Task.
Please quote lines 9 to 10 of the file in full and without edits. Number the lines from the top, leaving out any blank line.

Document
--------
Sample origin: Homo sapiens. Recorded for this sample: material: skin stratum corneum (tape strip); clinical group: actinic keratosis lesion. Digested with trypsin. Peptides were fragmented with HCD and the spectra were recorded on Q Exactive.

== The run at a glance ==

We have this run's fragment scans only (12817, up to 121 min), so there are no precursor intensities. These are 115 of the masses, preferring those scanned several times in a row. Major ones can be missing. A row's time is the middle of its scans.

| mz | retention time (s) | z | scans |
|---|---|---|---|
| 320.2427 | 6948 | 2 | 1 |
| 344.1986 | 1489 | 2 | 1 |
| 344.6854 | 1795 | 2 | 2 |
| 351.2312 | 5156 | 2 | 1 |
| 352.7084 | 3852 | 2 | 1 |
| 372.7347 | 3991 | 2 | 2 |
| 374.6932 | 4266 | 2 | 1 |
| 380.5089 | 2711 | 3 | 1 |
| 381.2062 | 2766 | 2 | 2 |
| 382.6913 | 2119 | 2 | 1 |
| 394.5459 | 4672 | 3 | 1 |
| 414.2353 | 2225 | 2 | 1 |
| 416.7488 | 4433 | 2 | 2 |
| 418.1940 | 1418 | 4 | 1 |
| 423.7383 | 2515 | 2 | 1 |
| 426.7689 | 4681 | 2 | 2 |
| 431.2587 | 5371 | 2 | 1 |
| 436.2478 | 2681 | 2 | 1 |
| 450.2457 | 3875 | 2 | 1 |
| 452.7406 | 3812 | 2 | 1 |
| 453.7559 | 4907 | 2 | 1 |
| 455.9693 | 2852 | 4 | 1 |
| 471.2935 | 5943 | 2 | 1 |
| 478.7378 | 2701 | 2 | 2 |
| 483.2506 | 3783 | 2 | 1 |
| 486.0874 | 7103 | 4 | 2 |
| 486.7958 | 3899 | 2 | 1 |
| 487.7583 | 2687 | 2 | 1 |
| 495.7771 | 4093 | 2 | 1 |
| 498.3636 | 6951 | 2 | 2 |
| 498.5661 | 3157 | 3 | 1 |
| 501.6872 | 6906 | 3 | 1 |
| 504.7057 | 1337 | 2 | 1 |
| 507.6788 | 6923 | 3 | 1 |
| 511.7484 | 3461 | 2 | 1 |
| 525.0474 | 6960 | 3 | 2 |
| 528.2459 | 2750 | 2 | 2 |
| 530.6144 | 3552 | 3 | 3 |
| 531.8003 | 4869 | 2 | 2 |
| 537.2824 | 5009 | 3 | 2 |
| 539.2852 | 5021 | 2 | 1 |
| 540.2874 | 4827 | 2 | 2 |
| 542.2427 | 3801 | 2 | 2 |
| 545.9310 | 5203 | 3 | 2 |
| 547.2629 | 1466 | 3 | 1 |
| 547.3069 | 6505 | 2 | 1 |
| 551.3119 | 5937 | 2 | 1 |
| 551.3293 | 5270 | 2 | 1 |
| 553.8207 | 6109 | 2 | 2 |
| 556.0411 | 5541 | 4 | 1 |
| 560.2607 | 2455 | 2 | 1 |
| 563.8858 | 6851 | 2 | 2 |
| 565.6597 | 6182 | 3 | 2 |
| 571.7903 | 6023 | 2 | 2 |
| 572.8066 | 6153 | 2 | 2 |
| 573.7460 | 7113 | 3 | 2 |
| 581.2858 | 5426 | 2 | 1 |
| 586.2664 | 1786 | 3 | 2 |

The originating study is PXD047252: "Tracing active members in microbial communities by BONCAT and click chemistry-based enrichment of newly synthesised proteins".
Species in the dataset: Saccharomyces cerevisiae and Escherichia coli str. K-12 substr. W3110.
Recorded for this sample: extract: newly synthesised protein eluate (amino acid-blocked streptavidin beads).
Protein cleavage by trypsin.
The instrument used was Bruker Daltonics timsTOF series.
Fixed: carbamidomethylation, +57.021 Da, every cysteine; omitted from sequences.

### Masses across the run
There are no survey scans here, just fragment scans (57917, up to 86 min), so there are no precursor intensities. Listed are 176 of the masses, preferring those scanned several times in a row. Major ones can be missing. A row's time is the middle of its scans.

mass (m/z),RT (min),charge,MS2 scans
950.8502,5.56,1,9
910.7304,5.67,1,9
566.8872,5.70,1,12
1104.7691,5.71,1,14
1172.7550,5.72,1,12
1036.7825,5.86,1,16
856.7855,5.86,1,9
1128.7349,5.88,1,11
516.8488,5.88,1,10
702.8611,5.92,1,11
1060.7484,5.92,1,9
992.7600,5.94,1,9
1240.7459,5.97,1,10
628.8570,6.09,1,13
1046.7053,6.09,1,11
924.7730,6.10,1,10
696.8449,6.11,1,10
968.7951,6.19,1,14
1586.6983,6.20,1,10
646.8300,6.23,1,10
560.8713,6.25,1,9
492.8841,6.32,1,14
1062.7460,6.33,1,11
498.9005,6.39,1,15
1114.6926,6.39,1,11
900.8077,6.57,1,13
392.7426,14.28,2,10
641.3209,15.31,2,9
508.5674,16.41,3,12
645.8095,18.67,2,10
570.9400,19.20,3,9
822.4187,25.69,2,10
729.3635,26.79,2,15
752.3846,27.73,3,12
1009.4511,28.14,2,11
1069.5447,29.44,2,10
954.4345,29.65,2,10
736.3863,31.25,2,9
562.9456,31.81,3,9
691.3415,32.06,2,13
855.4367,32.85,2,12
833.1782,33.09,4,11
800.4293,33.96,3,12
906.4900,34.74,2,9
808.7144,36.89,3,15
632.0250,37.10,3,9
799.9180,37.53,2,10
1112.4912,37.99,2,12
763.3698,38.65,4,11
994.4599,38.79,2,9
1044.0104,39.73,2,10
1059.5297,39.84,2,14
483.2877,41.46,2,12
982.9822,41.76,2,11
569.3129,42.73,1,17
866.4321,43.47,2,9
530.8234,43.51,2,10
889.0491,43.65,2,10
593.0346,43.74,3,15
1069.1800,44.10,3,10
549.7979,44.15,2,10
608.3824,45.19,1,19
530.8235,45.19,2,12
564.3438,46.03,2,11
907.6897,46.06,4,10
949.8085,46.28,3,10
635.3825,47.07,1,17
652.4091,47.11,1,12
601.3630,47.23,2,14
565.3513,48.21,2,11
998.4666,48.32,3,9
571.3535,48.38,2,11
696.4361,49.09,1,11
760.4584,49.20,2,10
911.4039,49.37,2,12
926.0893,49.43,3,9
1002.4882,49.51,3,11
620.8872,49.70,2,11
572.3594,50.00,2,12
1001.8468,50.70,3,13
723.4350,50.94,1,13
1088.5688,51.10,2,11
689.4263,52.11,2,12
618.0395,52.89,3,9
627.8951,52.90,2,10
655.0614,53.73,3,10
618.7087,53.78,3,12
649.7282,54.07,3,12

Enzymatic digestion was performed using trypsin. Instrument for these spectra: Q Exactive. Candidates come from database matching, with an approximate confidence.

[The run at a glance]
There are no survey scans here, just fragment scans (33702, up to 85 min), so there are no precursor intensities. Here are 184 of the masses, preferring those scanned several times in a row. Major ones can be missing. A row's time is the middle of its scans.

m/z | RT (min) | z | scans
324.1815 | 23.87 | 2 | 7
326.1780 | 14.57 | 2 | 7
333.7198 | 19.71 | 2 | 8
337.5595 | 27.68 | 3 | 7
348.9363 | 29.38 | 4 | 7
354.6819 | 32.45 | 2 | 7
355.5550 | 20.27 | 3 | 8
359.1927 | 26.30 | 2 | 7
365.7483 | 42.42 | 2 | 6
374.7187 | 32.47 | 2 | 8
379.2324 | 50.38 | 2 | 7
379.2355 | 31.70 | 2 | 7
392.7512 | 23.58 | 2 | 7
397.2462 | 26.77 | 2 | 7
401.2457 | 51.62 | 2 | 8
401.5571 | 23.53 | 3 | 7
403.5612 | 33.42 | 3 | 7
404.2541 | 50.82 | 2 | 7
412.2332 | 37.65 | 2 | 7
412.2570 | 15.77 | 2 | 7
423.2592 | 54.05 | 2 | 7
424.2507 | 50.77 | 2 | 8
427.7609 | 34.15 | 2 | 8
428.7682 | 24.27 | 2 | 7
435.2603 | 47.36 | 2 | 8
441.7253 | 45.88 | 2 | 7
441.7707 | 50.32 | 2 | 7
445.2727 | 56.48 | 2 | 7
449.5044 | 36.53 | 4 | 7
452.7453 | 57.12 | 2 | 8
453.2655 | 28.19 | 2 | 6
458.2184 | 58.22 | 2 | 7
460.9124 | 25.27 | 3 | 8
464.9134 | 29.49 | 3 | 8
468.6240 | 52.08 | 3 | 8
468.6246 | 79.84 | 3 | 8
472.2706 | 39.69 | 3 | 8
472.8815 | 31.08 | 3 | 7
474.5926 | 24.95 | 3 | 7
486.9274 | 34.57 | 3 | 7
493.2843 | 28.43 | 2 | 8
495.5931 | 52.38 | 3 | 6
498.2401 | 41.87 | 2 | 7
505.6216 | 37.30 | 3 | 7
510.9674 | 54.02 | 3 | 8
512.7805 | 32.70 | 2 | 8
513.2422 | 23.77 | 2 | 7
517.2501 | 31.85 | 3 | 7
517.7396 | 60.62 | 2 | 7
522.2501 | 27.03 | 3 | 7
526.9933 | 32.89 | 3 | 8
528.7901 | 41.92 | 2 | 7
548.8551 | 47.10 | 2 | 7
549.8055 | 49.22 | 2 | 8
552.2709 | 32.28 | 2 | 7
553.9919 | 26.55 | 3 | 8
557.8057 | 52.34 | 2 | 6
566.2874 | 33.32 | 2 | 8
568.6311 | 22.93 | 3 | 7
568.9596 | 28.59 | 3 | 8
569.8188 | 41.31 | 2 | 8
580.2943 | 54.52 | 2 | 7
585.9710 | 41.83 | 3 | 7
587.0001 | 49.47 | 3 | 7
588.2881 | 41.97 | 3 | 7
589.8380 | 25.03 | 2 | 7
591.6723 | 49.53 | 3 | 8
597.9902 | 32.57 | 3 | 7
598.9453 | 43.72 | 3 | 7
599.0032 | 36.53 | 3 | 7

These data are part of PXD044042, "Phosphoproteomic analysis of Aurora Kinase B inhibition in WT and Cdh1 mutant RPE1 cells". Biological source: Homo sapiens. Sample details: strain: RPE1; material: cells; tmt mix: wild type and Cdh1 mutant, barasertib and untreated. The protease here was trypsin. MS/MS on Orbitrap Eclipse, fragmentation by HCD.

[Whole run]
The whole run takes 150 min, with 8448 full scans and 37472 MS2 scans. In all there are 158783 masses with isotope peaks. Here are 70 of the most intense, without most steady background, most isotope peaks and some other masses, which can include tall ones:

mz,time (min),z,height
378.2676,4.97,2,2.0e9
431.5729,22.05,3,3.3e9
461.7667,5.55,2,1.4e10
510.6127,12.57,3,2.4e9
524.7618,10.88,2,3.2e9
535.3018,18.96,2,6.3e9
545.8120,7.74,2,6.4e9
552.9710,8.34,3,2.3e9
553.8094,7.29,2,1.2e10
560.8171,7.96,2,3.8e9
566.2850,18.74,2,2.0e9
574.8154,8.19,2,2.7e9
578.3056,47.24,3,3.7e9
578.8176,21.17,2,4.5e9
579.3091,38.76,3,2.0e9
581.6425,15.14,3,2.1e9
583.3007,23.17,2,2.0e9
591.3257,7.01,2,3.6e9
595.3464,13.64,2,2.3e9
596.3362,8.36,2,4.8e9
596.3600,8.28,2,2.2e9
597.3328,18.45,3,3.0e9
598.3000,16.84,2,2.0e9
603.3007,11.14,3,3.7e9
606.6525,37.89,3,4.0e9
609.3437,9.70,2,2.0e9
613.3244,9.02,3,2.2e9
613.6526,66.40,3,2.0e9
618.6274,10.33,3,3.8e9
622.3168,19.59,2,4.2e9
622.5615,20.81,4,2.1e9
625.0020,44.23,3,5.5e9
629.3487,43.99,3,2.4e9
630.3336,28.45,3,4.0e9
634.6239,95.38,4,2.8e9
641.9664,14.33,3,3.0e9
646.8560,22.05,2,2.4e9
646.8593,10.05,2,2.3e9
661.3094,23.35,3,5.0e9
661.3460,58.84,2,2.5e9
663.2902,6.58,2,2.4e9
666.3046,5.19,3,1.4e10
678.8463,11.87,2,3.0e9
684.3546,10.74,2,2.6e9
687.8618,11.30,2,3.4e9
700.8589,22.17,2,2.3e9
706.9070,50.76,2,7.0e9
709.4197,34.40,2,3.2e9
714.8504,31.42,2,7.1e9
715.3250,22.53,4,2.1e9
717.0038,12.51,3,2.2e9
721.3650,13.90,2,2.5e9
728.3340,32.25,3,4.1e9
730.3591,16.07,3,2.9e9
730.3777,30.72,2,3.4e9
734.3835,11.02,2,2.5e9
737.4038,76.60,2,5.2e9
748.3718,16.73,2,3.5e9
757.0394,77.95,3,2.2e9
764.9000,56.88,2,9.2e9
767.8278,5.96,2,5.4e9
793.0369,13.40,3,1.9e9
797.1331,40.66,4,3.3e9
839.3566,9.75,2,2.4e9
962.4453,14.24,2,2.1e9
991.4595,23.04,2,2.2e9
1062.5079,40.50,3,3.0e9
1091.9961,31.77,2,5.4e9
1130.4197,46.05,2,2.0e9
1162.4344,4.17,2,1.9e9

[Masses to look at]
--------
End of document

| 351.2312 | 5156 | 2 | 1 |
| 352.7084 | 3852 | 2 | 1 |